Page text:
Francisco Arturo Ramos (left) and Marcelino Angel Perez (right) with Camtec installs fiber utilities at 6500 Roswell Road in Sandy Springs on another record breaking day of heat on Monday Sept. 30, 2019. Perez says he uses the head wrap to keep him fresh. 
Photo: JOHN SPINK/JSPINK@AJC.COM
Photo: JOHN SPINK/JSPINK@AJC.COM

Temperatures keep rising in metro Atlanta

As metro area temperatures crept toward the mid-90s on Monday, meteorologists in the region were singing what has become a common refrain — it’s hot. On Monday, metro Atlanta marked 87 days this year with temperatures above 90 degrees, according to Channel 2 Action News meteorologists.

With similar temperatures expected for the next several days, the metro area is on track to break records set in 1980 and 2011 when the area saw 90 days with temperatures above 90 degrees. The 30-year average (measured against 1981 - 2010 data) is about 44 days per year above 90 degrees, said Channel 2 meteorologist Brian Monahan.

So why is it still so hot?

Grace Teborek (foreground) and Laurie Cotton-Smith (background) bring their double scull back in from the Chattahoochee at the Atlanta Rowing Club at 500 Azalea Drive in Roswell, Georgia on Monday Sept. 30, 2019 after a morning row. The pair said its alway cool on the river. 
Photo: JOHN SPINK/JSPINK@AJC.COM

“The heat is being caused by a strong high pressure area over the southeast that hasn’t broken,” Monahan said. “This is what’s driving our September heat and soon to be early October heat.”

That high pressure — air from the atmosphere that is pulled toward the ground and compressed — is keeping things dry and feeding the drought, he said. “Because the ground is so dry, that means all the sun’s energy from sunrise to sunset doesn’t have to evaporate standing water on the ground,” he said. “It goes right into heating the ground, which eventually heats the air.”

Last week, the National Weather Service issued a statement about significant short-term severe drought conditions over north and central Georgia. “The combination of late-summer heat and lack of precipitation has resulted in a sharp increase in drought intensity and coverage over north and central Georgia this week,” said weather service officials.

High daytime temperatures and a lack of rainfall quickened soil moisture loss. “This type of quickly-escalating drought impacts can often be referred to as a ‘flash drought,’ and in these situations the persistent high temperatures play more of a role than the rainfall deficits.”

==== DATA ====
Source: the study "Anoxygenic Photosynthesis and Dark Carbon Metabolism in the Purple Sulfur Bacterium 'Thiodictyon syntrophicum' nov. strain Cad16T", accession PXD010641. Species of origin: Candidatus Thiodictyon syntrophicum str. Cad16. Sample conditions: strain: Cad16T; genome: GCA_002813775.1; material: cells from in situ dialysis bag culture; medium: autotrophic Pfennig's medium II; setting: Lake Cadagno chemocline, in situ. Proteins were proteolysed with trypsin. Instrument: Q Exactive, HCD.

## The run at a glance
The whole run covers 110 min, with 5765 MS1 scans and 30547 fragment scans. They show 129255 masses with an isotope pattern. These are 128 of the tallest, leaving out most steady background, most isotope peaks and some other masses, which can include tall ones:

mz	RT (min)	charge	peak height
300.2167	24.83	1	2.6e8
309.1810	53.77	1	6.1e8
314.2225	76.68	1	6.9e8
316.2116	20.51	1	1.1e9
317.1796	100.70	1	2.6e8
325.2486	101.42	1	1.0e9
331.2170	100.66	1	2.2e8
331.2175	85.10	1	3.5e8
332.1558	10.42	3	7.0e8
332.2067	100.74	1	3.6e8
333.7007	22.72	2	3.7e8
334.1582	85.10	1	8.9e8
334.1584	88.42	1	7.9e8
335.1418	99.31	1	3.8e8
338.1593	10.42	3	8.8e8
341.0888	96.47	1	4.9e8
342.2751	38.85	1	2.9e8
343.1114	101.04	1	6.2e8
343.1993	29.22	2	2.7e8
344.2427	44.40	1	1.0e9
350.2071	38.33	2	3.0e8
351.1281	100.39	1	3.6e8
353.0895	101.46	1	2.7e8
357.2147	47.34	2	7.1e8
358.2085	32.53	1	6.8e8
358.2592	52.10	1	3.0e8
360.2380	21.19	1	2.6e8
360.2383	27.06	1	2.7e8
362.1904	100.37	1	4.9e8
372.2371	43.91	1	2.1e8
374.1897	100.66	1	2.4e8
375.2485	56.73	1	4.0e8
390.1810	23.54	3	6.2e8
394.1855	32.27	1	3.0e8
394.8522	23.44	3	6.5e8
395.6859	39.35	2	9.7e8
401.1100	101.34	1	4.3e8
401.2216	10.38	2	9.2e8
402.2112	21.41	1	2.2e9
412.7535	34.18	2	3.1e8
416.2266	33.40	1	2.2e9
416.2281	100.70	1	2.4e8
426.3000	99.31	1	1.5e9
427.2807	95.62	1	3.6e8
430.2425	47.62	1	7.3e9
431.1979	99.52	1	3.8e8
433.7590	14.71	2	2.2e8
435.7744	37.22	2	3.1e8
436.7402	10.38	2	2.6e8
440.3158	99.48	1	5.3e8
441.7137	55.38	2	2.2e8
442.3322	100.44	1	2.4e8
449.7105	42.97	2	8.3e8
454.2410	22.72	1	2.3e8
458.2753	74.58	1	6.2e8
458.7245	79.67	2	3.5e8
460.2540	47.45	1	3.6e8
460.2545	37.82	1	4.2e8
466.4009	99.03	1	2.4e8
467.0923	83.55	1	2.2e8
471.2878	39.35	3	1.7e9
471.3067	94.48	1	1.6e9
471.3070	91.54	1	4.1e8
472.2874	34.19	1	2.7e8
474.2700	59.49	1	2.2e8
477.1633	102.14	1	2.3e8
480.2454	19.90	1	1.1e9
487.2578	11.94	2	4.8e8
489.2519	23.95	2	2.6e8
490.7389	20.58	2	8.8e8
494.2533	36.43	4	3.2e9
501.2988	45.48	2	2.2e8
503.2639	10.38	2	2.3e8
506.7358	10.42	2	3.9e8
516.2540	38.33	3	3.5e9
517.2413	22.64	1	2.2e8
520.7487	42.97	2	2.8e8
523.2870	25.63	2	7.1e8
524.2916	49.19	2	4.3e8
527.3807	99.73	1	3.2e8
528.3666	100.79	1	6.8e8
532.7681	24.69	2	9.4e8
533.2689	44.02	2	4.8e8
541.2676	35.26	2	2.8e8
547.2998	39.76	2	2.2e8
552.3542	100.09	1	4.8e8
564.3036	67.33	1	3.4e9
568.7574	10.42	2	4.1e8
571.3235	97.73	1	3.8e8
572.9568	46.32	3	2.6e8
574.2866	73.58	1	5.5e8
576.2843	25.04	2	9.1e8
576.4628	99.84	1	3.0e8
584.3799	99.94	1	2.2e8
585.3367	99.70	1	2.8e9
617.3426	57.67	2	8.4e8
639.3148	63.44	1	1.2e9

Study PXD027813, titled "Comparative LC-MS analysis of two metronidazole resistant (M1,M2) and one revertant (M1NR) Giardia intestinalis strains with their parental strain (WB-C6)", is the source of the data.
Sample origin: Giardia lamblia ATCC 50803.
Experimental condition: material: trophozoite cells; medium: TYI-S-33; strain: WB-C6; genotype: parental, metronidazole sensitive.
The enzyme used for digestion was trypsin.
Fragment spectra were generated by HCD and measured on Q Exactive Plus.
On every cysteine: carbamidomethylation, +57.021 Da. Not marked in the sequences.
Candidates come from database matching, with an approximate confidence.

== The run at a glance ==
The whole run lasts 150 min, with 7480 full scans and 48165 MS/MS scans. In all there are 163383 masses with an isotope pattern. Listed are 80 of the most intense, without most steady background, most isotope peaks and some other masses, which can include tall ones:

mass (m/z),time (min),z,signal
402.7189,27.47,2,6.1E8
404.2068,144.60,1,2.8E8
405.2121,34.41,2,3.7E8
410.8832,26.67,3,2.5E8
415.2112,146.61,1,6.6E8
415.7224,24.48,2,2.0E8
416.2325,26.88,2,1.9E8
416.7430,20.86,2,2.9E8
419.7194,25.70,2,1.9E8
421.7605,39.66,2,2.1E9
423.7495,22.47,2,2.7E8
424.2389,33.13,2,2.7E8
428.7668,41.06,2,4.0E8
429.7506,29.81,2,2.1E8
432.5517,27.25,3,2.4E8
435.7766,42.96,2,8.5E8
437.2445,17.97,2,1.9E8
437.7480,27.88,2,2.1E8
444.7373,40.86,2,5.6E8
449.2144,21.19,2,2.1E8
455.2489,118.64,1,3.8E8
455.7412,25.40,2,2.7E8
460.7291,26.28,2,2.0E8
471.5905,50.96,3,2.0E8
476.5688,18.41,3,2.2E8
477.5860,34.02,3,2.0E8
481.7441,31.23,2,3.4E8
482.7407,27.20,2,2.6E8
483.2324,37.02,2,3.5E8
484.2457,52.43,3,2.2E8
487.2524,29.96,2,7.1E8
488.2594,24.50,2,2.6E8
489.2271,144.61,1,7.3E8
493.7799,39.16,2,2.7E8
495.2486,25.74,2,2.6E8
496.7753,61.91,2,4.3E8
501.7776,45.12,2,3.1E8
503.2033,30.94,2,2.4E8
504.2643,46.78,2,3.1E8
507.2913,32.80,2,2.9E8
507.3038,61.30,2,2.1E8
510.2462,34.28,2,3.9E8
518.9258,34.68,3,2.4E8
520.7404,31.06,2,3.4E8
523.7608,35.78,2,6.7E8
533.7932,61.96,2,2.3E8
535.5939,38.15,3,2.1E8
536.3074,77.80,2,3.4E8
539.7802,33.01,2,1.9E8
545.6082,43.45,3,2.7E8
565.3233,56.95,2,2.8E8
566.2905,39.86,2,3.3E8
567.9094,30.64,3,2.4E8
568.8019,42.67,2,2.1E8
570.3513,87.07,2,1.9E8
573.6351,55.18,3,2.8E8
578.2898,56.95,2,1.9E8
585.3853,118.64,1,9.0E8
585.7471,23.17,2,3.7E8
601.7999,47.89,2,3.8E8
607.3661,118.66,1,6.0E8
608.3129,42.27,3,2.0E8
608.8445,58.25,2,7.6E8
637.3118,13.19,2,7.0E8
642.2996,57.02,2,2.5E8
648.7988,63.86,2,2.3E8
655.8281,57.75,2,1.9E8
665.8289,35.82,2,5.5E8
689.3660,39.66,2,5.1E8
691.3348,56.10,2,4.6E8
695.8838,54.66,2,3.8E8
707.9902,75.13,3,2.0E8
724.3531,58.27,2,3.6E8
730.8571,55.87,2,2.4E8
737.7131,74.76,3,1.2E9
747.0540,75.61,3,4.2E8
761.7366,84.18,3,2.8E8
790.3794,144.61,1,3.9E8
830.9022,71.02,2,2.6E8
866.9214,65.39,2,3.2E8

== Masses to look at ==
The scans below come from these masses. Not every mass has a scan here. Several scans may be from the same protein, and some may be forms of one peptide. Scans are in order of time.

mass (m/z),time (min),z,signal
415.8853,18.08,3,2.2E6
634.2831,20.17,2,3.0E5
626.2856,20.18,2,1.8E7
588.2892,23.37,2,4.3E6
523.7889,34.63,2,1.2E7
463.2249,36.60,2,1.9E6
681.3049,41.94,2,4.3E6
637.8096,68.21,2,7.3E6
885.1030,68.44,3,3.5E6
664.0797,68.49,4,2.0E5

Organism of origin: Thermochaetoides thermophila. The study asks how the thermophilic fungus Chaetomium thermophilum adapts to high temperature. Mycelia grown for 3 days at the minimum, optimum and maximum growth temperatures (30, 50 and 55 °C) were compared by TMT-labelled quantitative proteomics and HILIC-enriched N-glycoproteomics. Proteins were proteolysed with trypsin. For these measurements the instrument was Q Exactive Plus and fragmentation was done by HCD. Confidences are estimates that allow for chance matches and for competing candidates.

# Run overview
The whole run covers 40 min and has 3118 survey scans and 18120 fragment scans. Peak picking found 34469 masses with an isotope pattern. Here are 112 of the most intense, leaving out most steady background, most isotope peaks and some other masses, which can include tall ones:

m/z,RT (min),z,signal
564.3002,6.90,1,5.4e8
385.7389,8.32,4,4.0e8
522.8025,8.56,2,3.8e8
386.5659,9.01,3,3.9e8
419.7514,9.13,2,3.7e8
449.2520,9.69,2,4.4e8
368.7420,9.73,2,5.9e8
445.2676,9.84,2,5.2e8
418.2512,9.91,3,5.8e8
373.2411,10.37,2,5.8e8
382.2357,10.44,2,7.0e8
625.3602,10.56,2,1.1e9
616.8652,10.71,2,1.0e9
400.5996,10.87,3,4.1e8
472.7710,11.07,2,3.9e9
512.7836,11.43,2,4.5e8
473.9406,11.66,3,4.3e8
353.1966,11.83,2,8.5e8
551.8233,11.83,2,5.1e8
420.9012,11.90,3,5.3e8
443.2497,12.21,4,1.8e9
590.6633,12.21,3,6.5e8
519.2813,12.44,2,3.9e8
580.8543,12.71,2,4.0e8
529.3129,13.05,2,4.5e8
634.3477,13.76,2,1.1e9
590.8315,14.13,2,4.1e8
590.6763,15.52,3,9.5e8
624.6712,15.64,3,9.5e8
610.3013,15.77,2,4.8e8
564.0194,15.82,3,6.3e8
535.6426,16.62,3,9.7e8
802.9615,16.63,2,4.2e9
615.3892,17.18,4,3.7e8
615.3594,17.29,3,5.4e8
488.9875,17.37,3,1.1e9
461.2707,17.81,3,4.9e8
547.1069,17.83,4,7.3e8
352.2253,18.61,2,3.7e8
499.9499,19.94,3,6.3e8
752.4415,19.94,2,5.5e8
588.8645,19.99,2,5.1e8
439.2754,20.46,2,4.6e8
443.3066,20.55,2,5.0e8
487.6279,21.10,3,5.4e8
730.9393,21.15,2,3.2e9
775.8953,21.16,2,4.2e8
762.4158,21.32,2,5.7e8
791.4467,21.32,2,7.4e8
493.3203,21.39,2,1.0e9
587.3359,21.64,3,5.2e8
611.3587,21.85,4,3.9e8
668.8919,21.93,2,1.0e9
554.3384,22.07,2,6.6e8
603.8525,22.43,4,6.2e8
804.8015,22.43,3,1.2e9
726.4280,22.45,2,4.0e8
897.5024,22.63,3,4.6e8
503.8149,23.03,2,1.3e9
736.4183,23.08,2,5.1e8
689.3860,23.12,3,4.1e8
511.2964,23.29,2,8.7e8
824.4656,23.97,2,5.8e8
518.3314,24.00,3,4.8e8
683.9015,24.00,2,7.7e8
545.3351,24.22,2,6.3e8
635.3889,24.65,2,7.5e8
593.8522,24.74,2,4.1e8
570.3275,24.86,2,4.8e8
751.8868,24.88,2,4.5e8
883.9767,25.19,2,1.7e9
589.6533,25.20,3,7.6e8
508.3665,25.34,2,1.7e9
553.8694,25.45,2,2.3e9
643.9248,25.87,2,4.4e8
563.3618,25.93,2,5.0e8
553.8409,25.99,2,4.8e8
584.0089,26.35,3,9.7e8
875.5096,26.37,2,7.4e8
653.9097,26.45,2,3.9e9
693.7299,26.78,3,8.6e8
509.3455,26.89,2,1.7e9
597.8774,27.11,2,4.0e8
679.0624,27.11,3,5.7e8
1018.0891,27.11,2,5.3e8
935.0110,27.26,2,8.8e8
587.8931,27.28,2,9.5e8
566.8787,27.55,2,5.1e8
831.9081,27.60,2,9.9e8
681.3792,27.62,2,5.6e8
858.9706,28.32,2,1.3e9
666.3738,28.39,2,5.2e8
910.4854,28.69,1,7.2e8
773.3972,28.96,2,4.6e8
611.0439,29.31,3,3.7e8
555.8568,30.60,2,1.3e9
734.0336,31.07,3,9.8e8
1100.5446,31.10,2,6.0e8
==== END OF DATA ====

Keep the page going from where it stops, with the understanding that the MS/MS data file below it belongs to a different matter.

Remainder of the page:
The normal temperature for this time of year is a high of 78 degrees and a low of 60 degrees according to data from the National Weather Service in Peachtree City. By late afternoon Monday, the 96 degree temperature topped the previous record of 91 degrees which was set in 1941.

Recent headlines have demonstrated the perils of such high temperatures. Last June a worker died while picking tomatoes on a farm in Colquitt County. In August, a 16-year-old student at Clayton County’s Elite Scholars Academy collapsed and later died after participating in outdoor conditioning drills believed to be in violation of district policy.

Since the 1960s, heatwaves have become more frequent and longer lasting in Atlanta, a trend that can be seen throughout the entire southeast, said Kristina Dahl, Senior Climate Scientist for Union of Concerned Scientists. Over the past decade or so, there has been on average in the southeast more days above 95 degrees than there were in the 2000s or 1990s, she said.

The group, a 50-year-old nonprofit which uses science to address global problems, said the patterns are in line with climate changes. “This is consistent with what we expect to happen as we warm the globe on average. We expect more days of extreme heat. When we look to the future, we see places like Atlanta and all across the country experience more frequent and more intense heat as our carbon emissions continue to rise,” said Dahl referencing “Killer Heat in the United States,” the July report from the group which looked at the impact of deadly heat in the U.S. and ways to avoid a worst case scenario.

“There is always going to be year-to-year variability in how many days above 90 Atlanta has or any place has,” Dahl said. “It is important to keep that in mind because next year could be cooler or the year after that it could be hotter.”

For now, a change is on the horizon.

Later this week the high pressure area will weaken and allow cooler air to move in, though there will be little to no rain through the work week or over the weekend, just an isolated shower or storm chance, Monahan said. Cooler, wetter weather is expected next week.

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